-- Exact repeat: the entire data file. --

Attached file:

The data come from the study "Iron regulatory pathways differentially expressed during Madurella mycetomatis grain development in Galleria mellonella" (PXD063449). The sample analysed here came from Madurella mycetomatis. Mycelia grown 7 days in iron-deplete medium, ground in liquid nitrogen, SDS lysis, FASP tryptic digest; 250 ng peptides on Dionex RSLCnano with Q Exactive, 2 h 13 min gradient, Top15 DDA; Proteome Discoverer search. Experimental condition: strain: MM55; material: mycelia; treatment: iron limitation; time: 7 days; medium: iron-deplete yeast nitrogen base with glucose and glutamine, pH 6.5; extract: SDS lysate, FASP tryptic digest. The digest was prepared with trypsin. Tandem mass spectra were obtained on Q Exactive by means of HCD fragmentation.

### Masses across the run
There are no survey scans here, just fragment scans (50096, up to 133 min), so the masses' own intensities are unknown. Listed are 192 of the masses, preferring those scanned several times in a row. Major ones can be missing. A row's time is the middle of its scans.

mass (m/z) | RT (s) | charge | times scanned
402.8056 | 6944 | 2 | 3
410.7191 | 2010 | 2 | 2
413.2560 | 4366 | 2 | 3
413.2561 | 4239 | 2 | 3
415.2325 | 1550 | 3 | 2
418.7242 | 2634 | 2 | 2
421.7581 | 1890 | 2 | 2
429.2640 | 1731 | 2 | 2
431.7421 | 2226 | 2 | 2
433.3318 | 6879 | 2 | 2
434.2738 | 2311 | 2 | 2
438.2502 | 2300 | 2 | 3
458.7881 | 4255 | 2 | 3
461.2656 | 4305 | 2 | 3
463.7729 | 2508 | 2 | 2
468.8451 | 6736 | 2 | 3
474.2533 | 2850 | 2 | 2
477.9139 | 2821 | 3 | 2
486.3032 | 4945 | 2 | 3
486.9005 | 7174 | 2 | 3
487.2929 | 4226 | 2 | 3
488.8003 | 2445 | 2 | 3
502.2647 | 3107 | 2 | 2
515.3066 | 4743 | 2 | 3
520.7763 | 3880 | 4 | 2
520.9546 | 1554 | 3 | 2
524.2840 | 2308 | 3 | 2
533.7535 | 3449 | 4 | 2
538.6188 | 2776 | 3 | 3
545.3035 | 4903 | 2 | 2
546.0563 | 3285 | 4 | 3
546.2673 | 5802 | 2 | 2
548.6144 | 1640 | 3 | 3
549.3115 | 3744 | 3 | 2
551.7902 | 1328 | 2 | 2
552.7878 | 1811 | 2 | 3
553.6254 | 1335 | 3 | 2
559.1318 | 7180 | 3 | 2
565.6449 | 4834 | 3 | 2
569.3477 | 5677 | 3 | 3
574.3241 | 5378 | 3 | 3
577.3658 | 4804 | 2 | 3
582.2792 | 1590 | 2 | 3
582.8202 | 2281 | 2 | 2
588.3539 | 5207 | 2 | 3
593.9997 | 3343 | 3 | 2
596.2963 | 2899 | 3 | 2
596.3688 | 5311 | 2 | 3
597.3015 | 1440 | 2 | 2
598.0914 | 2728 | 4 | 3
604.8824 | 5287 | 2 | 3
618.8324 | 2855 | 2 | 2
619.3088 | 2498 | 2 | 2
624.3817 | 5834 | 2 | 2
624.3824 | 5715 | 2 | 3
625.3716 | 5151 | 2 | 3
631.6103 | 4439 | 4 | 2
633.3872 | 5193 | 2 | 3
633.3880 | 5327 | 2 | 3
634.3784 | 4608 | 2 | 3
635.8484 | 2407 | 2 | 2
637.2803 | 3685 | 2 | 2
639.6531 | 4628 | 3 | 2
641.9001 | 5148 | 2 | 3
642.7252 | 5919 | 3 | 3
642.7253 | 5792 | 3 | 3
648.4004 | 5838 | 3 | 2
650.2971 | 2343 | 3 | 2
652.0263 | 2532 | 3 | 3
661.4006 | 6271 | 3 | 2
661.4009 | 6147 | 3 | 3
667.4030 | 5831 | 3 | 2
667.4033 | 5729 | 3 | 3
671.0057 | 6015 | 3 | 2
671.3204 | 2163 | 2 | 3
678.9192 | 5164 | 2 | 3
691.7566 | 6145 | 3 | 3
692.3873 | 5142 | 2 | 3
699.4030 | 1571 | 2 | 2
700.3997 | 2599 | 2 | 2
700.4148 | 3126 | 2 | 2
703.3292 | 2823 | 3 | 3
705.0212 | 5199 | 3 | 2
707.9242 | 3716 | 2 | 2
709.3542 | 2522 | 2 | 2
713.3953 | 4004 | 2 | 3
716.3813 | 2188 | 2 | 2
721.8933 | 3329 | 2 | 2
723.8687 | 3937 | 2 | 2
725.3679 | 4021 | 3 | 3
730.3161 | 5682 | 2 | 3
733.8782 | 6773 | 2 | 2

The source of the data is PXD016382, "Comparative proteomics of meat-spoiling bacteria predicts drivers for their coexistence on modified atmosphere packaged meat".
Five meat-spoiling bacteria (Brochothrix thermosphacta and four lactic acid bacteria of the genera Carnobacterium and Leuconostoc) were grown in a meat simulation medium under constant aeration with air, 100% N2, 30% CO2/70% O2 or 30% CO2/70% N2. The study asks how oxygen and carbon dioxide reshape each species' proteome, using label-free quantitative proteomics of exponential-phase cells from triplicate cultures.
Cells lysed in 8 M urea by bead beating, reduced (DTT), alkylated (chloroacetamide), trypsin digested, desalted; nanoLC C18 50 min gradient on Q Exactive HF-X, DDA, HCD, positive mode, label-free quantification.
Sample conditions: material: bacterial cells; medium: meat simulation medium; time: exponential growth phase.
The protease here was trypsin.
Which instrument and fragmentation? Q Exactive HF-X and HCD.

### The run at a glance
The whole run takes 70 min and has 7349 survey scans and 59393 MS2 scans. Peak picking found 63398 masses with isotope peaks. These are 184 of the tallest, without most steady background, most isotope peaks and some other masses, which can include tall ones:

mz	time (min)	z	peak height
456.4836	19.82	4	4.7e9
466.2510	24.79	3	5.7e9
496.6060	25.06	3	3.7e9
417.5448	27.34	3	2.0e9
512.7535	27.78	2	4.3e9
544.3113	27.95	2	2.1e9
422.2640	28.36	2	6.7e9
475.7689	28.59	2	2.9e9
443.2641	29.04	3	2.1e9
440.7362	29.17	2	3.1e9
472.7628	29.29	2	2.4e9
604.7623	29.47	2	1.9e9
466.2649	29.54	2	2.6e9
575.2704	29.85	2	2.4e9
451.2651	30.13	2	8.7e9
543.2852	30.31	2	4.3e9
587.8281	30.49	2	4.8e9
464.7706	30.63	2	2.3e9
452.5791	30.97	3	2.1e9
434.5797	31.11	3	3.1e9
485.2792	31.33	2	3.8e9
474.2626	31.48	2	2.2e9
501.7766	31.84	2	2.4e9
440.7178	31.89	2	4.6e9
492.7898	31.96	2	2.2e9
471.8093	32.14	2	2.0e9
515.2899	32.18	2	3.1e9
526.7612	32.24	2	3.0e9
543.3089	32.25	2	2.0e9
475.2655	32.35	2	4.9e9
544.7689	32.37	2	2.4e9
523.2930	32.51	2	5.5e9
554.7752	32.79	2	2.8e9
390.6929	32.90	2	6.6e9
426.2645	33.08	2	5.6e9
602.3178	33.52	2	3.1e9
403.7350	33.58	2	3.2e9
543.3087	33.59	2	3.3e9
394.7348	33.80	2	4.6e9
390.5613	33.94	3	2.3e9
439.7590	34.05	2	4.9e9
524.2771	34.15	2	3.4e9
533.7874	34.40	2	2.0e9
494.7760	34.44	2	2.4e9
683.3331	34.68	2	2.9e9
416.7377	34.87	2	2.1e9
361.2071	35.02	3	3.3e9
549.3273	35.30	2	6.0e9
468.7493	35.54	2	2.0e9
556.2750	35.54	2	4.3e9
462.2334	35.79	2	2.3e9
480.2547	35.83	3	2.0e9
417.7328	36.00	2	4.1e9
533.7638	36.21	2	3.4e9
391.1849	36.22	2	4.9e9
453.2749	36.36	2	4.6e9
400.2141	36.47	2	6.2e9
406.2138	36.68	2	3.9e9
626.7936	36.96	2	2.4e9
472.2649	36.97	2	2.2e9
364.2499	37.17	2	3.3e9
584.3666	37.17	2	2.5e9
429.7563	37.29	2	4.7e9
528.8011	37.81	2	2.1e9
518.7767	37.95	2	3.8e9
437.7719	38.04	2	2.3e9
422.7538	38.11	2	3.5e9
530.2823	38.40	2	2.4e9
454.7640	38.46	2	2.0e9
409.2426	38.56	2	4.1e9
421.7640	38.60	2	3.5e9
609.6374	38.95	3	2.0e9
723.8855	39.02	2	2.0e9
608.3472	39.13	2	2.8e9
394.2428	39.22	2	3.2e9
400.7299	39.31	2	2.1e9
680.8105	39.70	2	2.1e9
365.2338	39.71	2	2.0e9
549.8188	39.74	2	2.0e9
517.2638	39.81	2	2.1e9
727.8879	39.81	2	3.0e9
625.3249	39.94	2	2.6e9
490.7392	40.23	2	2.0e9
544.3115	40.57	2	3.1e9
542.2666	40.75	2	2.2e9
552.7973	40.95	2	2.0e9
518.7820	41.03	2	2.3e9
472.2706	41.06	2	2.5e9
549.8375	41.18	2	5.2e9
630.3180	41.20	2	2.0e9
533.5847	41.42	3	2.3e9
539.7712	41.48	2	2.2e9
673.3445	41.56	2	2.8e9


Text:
The data come from the study "Iron regulatory pathways differentially expressed during Madurella mycetomatis grain development in Galleria mellonella" (PXD063449). The sample analysed here came from Madurella mycetomatis. Mycelia grown 7 days in iron-deplete medium, ground in liquid nitrogen, SDS lysis, FASP tryptic digest; 250 ng peptides on Dionex RSLCnano with Q Exactive, 2 h 13 min gradient, Top15 DDA; Proteome Discoverer search. Experimental condition: strain: MM55; material: mycelia; treatment: iron limitation; time: 7 days; medium: iron-deplete yeast nitrogen base with glucose and glutamine, pH 6.5; extract: SDS lysate, FASP tryptic digest. The digest was prepared with trypsin. Tandem mass spectra were obtained on Q Exactive by means of HCD fragmentation.

### Masses across the run
There are no survey scans here, just fragment scans (50096, up to 133 min), so the masses' own intensities are unknown. Listed are 192 of the masses, preferring those scanned several times in a row. Major ones can be missing. A row's time is the middle of its scans.

mass (m/z) | RT (s) | charge | times scanned
402.8056 | 6944 | 2 | 3
410.7191 | 2010 | 2 | 2
413.2560 | 4366 | 2 | 3
413.2561 | 4239 | 2 | 3
415.2325 | 1550 | 3 | 2
418.7242 | 2634 | 2 | 2
421.7581 | 1890 | 2 | 2
429.2640 | 1731 | 2 | 2
431.7421 | 2226 | 2 | 2
433.3318 | 6879 | 2 | 2
434.2738 | 2311 | 2 | 2
438.2502 | 2300 | 2 | 3
458.7881 | 4255 | 2 | 3
461.2656 | 4305 | 2 | 3
463.7729 | 2508 | 2 | 2
468.8451 | 6736 | 2 | 3
474.2533 | 2850 | 2 | 2
477.9139 | 2821 | 3 | 2
486.3032 | 4945 | 2 | 3
486.9005 | 7174 | 2 | 3
487.2929 | 4226 | 2 | 3
488.8003 | 2445 | 2 | 3
502.2647 | 3107 | 2 | 2
515.3066 | 4743 | 2 | 3
520.7763 | 3880 | 4 | 2
520.9546 | 1554 | 3 | 2
524.2840 | 2308 | 3 | 2
533.7535 | 3449 | 4 | 2
538.6188 | 2776 | 3 | 3
545.3035 | 4903 | 2 | 2
546.0563 | 3285 | 4 | 3
546.2673 | 5802 | 2 | 2
548.6144 | 1640 | 3 | 3
549.3115 | 3744 | 3 | 2
551.7902 | 1328 | 2 | 2
552.7878 | 1811 | 2 | 3
553.6254 | 1335 | 3 | 2
559.1318 | 7180 | 3 | 2
565.6449 | 4834 | 3 | 2
569.3477 | 5677 | 3 | 3
574.3241 | 5378 | 3 | 3
577.3658 | 4804 | 2 | 3
582.2792 | 1590 | 2 | 3
582.8202 | 2281 | 2 | 2
588.3539 | 5207 | 2 | 3
593.9997 | 3343 | 3 | 2
596.2963 | 2899 | 3 | 2
596.3688 | 5311 | 2 | 3
597.3015 | 1440 | 2 | 2
598.0914 | 2728 | 4 | 3
604.8824 | 5287 | 2 | 3
618.8324 | 2855 | 2 | 2
619.3088 | 2498 | 2 | 2
624.3817 | 5834 | 2 | 2
624.3824 | 5715 | 2 | 3
625.3716 | 5151 | 2 | 3
631.6103 | 4439 | 4 | 2
633.3872 | 5193 | 2 | 3
633.3880 | 5327 | 2 | 3
634.3784 | 4608 | 2 | 3
635.8484 | 2407 | 2 | 2
637.2803 | 3685 | 2 | 2
639.6531 | 4628 | 3 | 2
641.9001 | 5148 | 2 | 3
642.7252 | 5919 | 3 | 3
642.7253 | 5792 | 3 | 3
648.4004 | 5838 | 3 | 2
650.2971 | 2343 | 3 | 2
652.0263 | 2532 | 3 | 3
661.4006 | 6271 | 3 | 2
661.4009 | 6147 | 3 | 3
667.4030 | 5831 | 3 | 2
667.4033 | 5729 | 3 | 3
671.0057 | 6015 | 3 | 2
671.3204 | 2163 | 2 | 3
678.9192 | 5164 | 2 | 3
691.7566 | 6145 | 3 | 3
692.3873 | 5142 | 2 | 3
699.4030 | 1571 | 2 | 2
700.3997 | 2599 | 2 | 2
700.4148 | 3126 | 2 | 2
703.3292 | 2823 | 3 | 3
705.0212 | 5199 | 3 | 2
707.9242 | 3716 | 2 | 2
709.3542 | 2522 | 2 | 2
713.3953 | 4004 | 2 | 3
716.3813 | 2188 | 2 | 2
721.8933 | 3329 | 2 | 2
723.8687 | 3937 | 2 | 2
725.3679 | 4021 | 3 | 3
730.3161 | 5682 | 2 | 3
733.8782 | 6773 | 2 | 2

The source of the data is PXD016382, "Comparative proteomics of meat-spoiling bacteria predicts drivers for their coexistence on modified atmosphere packaged meat".
Five meat-spoiling bacteria (Brochothrix thermosphacta and four lactic acid bacteria of the genera Carnobacterium and Leuconostoc) were grown in a meat simulation medium under constant aeration with air, 100% N2, 30% CO2/70% O2 or 30% CO2/70% N2. The study asks how oxygen and carbon dioxide reshape each species' proteome, using label-free quantitative proteomics of exponential-phase cells from triplicate cultures.
Cells lysed in 8 M urea by bead beating, reduced (DTT), alkylated (chloroacetamide), trypsin digested, desalted; nanoLC C18 50 min gradient on Q Exactive HF-X, DDA, HCD, positive mode, label-free quantification.
Sample conditions: material: bacterial cells; medium: meat simulation medium; time: exponential growth phase.
The protease here was trypsin.
Which instrument and fragmentation? Q Exactive HF-X and HCD.

### The run at a glance
The whole run takes 70 min and has 7349 survey scans and 59393 MS2 scans. Peak picking found 63398 masses with isotope peaks. These are 184 of the tallest, without most steady background, most isotope peaks and some other masses, which can include tall ones:

mz	time (min)	z	peak height
456.4836	19.82	4	4.7e9
466.2510	24.79	3	5.7e9
496.6060	25.06	3	3.7e9
417.5448	27.34	3	2.0e9
512.7535	27.78	2	4.3e9
544.3113	27.95	2	2.1e9
422.2640	28.36	2	6.7e9
475.7689	28.59	2	2.9e9
443.2641	29.04	3	2.1e9
440.7362	29.17	2	3.1e9
472.7628	29.29	2	2.4e9
604.7623	29.47	2	1.9e9
466.2649	29.54	2	2.6e9
575.2704	29.85	2	2.4e9
451.2651	30.13	2	8.7e9
543.2852	30.31	2	4.3e9
587.8281	30.49	2	4.8e9
464.7706	30.63	2	2.3e9
452.5791	30.97	3	2.1e9
434.5797	31.11	3	3.1e9
485.2792	31.33	2	3.8e9
474.2626	31.48	2	2.2e9
501.7766	31.84	2	2.4e9
440.7178	31.89	2	4.6e9
492.7898	31.96	2	2.2e9
471.8093	32.14	2	2.0e9
515.2899	32.18	2	3.1e9
526.7612	32.24	2	3.0e9
543.3089	32.25	2	2.0e9
475.2655	32.35	2	4.9e9
544.7689	32.37	2	2.4e9
523.2930	32.51	2	5.5e9
554.7752	32.79	2	2.8e9
390.6929	32.90	2	6.6e9
426.2645	33.08	2	5.6e9
602.3178	33.52	2	3.1e9
403.7350	33.58	2	3.2e9
543.3087	33.59	2	3.3e9
394.7348	33.80	2	4.6e9
390.5613	33.94	3	2.3e9
439.7590	34.05	2	4.9e9
524.2771	34.15	2	3.4e9
533.7874	34.40	2	2.0e9
494.7760	34.44	2	2.4e9
683.3331	34.68	2	2.9e9
416.7377	34.87	2	2.1e9
361.2071	35.02	3	3.3e9
549.3273	35.30	2	6.0e9
468.7493	35.54	2	2.0e9
556.2750	35.54	2	4.3e9
462.2334	35.79	2	2.3e9
480.2547	35.83	3	2.0e9
417.7328	36.00	2	4.1e9
533.7638	36.21	2	3.4e9
391.1849	36.22	2	4.9e9
453.2749	36.36	2	4.6e9
400.2141	36.47	2	6.2e9
406.2138	36.68	2	3.9e9
626.7936	36.96	2	2.4e9
472.2649	36.97	2	2.2e9
364.2499	37.17	2	3.3e9
584.3666	37.17	2	2.5e9
429.7563	37.29	2	4.7e9
528.8011	37.81	2	2.1e9
518.7767	37.95	2	3.8e9
437.7719	38.04	2	2.3e9
422.7538	38.11	2	3.5e9
530.2823	38.40	2	2.4e9
454.7640	38.46	2	2.0e9
409.2426	38.56	2	4.1e9
421.7640	38.60	2	3.5e9
609.6374	38.95	3	2.0e9
723.8855	39.02	2	2.0e9
608.3472	39.13	2	2.8e9
394.2428	39.22	2	3.2e9
400.7299	39.31	2	2.1e9
680.8105	39.70	2	2.1e9
365.2338	39.71	2	2.0e9
549.8188	39.74	2	2.0e9
517.2638	39.81	2	2.1e9
727.8879	39.81	2	3.0e9
625.3249	39.94	2	2.6e9
490.7392	40.23	2	2.0e9
544.3115	40.57	2	3.1e9
542.2666	40.75	2	2.2e9
552.7973	40.95	2	2.0e9
518.7820	41.03	2	2.3e9
472.2706	41.06	2	2.5e9
549.8375	41.18	2	5.2e9
630.3180	41.20	2	2.0e9
533.5847	41.42	3	2.3e9
539.7712	41.48	2	2.2e9
673.3445	41.56	2	2.8e9